Updated Options for Earning Airline Miles from Debit Cards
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While points-earning debit cards are few and far between – and getting rarer by the day! – there are still some out there that offer a good alternative to getting a credit card if you want to maximize your miles. I can’t value travel credit cards and the points they can earn you enough, but if you do not have a stellar credit score or you worry about spending money that you don’t have and accruing big balances, then a debit card can be a safer and easier option since unlike credit and charge cards which will let you run up huge balances, debit cards will generally only let you spend the money you have in the bank – with some allowing modest over-drafting (at high fees, of course).
As I have explained in the past, debit cards used to be a lucrative way to rack up points but the Dodd-Frank act has made miles- and points-earning debit cards a lot scarcer.
One option that seemed too good to be true but actually lived up to its lofty promises was from PerkStreet Financial, which offered a no-fee debit card and checking account. This card didn’t earn miles, but instead gave up to 2 percent cash back per every dollar spent (non-ATM), so you could use the cash back in the form of statement credits to buy any travel reward – or anything else – that you might want.
Unfortunately, PerkStreet told its customers on Monday that it is going out of business. Their money is safe and they will continue to be able to access their funds, use their debit cards and write checks through the Bancorp Bank, but sadly the company will cease all business operations on September 26, 2013.
“Today is a deeply disappointing and painful moment for our team. We started PerkStreet with the seemingly impossible goal of making banking more rewarding for the average person,” explained the official announcement. “We were able to give cash back for spending money that was already earned, not risking going into debt by spending on a credit card. We believed we could reward everyone, not just the people who would tell you it takes money to make money. The last 5 years were an incredible journey. We’ve given out over $4 million dollars in perks and done groundbreaking things to create our amazing online community. We are deeply saddened to see it end.”
The loss of PerkStreet to the banking market is the latest demise of a points-earning debit card. In July 2011, we saw Continental discontinue all mileage earning on their Chase debit cards and most other mileage debit card programs, although I do still have a Continental Airlines debit card from Chase in my wallet for nostalgic reasons!
Luckily it is not all doom and gloom and there are still some profitable debit cards out there, which I will detail below.
Delta SkyMiles World Check Card from Suntrust: Suntrust has the Delta SkyMiles World Check Card, which currently has a bonus of 5,000 bonus miles after your first qualified purchase to be used for vacations, upgrades or for Delta Sky Club Memberships. Along with building up your miles with the typical credit card purchases such as groceries, gas or dining, you can also earn or payments on monthly bills such as car insurance and utilities. I also used this card for my tax payments and got miles for the purchase- even though the charges went through as debit transactions so I only paid the $3.49 fee per transaction instead of the ~2% that most processors charge for credit transactions.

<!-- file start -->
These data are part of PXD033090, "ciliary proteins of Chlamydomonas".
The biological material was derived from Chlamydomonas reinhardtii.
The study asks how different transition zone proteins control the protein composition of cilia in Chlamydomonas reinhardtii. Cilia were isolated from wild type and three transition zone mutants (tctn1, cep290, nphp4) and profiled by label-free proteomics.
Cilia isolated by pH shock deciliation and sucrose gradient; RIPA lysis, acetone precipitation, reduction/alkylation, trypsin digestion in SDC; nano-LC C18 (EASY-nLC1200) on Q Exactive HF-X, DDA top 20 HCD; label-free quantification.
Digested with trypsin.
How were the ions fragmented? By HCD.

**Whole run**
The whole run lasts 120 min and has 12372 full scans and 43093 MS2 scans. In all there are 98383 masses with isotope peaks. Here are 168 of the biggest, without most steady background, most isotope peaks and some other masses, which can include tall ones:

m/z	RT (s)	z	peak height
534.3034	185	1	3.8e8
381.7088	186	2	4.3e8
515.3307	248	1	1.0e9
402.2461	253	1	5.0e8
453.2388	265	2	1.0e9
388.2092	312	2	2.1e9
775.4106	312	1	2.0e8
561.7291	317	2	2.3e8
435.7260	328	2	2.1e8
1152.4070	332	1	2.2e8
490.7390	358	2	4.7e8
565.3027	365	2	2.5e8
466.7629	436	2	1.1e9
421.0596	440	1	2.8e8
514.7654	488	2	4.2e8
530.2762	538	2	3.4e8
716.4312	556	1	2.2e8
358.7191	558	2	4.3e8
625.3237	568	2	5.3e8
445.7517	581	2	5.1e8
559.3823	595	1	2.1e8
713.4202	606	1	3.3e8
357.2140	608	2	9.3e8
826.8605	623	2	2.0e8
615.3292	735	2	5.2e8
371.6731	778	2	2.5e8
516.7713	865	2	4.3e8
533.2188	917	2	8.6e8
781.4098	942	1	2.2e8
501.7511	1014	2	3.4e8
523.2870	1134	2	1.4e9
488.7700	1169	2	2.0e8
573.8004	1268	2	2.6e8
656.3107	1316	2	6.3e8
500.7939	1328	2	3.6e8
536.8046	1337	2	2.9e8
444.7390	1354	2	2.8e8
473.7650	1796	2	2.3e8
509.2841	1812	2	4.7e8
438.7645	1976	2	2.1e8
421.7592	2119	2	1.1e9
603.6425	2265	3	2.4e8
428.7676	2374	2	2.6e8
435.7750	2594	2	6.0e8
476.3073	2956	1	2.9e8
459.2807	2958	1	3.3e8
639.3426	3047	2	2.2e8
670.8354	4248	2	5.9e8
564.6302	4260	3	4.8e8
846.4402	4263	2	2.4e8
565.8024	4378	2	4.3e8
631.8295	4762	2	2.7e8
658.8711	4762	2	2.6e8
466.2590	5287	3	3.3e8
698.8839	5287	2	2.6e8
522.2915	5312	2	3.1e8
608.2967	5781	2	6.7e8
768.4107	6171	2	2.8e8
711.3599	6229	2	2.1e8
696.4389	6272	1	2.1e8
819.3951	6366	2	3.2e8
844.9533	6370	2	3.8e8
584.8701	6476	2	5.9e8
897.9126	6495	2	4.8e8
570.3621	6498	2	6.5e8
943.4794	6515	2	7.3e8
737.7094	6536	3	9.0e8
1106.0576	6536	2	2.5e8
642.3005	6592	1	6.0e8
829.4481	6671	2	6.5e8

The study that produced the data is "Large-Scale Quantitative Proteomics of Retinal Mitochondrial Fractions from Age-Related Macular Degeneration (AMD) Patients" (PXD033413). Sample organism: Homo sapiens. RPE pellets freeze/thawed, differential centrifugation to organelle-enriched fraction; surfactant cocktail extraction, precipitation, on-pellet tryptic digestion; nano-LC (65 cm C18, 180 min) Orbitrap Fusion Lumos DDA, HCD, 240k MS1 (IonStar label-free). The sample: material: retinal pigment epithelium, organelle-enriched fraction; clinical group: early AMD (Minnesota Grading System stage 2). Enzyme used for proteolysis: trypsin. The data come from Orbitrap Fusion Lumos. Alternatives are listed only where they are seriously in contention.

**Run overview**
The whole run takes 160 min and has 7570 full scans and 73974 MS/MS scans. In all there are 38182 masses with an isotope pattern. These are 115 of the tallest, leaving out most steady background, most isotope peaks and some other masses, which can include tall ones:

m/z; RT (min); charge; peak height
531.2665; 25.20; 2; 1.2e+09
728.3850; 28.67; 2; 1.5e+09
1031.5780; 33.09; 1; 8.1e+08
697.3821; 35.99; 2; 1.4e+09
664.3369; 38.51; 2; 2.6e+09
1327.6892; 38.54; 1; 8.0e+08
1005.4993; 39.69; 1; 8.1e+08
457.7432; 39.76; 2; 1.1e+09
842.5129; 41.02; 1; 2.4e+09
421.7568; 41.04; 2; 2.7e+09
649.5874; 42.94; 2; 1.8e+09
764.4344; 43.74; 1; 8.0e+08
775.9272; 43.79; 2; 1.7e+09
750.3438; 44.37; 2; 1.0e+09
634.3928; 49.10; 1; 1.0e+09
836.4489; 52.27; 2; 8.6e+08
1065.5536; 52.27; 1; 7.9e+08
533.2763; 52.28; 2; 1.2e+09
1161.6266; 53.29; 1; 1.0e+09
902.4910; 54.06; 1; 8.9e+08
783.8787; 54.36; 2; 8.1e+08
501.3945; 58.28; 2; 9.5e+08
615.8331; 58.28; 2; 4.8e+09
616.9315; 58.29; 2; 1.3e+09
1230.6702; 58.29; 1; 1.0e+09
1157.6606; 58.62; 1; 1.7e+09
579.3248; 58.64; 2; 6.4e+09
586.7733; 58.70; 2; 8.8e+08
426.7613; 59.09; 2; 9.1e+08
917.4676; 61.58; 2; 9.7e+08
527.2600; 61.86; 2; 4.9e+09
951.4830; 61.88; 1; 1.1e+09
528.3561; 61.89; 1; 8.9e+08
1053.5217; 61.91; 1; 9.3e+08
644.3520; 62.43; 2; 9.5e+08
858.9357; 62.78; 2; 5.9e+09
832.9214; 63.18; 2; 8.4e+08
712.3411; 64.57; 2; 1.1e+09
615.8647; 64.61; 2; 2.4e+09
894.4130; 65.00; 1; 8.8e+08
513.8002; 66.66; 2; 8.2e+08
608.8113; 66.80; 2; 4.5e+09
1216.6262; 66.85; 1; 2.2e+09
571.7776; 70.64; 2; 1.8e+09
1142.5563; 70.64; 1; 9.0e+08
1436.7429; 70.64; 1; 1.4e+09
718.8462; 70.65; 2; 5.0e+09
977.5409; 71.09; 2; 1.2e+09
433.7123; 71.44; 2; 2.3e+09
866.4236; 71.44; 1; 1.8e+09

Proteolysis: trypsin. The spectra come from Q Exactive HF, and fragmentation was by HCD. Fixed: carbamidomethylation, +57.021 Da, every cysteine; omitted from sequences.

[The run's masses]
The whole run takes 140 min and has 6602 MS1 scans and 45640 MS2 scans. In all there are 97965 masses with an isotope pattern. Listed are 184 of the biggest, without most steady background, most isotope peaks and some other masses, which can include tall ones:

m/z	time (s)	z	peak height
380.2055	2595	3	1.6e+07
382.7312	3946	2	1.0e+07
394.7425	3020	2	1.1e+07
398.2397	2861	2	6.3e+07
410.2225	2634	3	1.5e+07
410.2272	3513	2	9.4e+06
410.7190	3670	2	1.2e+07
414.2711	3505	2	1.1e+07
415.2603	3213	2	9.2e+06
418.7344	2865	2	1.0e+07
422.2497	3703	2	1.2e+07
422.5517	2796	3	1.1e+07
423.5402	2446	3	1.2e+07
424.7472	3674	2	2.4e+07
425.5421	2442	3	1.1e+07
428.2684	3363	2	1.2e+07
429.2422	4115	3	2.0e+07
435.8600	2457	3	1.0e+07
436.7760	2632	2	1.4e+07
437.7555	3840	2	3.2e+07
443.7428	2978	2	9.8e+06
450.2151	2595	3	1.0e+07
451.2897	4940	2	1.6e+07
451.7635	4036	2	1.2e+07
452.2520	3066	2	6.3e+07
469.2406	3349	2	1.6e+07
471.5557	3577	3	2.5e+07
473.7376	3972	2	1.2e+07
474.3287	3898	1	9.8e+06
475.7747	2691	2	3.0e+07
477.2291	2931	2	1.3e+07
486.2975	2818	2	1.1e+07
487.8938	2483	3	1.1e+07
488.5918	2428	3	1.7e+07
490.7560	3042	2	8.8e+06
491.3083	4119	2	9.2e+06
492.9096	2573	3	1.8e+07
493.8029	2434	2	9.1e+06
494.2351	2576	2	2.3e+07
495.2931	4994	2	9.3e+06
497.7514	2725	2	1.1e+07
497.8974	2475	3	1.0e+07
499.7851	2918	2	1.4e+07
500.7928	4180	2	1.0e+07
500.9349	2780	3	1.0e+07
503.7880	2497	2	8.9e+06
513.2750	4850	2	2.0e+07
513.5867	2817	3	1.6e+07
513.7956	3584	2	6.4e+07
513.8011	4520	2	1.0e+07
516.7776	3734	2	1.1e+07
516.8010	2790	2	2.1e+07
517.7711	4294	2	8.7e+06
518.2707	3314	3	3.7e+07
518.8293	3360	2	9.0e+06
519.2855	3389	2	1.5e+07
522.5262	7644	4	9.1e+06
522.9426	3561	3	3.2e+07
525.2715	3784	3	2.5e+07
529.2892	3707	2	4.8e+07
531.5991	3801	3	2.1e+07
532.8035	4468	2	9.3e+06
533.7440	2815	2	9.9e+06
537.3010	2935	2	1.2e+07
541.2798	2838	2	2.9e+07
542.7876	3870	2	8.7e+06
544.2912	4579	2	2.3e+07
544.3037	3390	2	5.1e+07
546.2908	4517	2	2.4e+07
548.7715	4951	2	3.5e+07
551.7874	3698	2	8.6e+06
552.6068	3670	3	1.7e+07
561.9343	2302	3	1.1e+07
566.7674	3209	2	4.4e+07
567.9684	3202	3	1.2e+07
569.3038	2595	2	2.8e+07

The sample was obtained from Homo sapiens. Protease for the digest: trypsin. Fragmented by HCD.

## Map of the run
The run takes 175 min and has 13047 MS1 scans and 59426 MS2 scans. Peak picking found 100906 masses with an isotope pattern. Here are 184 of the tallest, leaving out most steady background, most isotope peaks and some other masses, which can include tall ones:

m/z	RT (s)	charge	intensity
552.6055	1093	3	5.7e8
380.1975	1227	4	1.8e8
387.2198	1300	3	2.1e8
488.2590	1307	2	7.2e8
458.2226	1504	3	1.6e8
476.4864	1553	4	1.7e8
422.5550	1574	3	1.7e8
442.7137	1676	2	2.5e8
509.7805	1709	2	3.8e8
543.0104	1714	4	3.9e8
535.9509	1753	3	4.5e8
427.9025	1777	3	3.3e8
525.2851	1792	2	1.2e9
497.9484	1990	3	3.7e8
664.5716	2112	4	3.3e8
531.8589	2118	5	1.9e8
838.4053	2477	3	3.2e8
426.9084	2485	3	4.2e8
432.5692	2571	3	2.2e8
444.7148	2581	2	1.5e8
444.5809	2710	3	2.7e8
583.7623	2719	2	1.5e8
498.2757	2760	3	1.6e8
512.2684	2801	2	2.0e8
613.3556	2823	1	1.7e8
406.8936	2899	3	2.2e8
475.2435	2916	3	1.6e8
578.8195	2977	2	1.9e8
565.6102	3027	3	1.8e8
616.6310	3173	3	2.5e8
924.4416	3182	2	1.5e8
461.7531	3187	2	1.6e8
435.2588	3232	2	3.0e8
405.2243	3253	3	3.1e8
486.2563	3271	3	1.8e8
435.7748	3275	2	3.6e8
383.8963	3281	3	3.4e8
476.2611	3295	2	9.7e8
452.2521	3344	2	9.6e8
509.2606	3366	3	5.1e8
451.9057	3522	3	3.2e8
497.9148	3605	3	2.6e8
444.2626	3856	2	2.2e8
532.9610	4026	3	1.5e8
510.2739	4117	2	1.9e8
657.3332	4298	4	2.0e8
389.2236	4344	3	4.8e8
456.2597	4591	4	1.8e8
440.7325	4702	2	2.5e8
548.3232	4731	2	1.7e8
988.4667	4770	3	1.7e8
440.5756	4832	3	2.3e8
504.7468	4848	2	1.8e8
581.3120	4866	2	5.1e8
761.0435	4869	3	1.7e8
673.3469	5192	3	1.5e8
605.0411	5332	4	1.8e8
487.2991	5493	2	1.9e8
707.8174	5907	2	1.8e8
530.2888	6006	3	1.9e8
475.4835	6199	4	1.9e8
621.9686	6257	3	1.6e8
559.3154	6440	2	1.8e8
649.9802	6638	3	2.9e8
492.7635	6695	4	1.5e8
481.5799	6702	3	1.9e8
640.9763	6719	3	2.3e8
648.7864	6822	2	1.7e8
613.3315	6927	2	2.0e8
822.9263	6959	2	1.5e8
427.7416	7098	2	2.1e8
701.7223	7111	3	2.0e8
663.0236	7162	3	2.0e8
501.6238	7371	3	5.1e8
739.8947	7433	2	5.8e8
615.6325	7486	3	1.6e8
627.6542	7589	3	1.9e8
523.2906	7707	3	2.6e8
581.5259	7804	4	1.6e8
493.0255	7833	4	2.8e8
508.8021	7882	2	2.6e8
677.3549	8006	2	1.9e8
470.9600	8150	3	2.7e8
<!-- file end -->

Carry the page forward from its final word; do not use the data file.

- Earn 1 mile per $1 spent on qualified purchases
- Earn 2 miles per $1 spent on direct Delta purchases
- No limit on the miles you can earn
- $75 Annual Fee
To apply for the card, you must have one of the following Suntrust bank accounts – either Solid Choice Banking, Signature Advantage Banking or Balanced Banking. If you already have a qualified account, call 800-SunTrust to upgrade to a Delta SkyMiles Check Card. Check out this post on Maximizing the Delta Suntrust Debit Card for more details.
Alaska Airlines Debit Card from Bank of America: There has been talk of Bank of America discontinuing the Alaska Airlines debit card, however I spoke with customer service representatives at both Alaska and B of A who told me that it is still available, although not widely promoted. You can apply for the card on the Bank of America website if you have a checking account with B of A, but for full details you need to go into a branch and talk to a banker.
- Earn 1 mile for every 2 dollars spent (not including ATM transactions, over the counter cash transactions, or cash back amounts at point of sale)
- $30 annual fee
- Bank of America does not award points for tax payments
- There are no credit requirements to get the card but you need a Bank of America checking account to apply
Unlike with co-branded credit cards, with this debit card, your Alaska Airlines miles do not post after your monthly checking account statement closes and instead appear at the beginning of the following month. Also note that Bank of America does not award miles based on tax payments you make with your debit card – so that method of racking them up is out of the question with this particular card.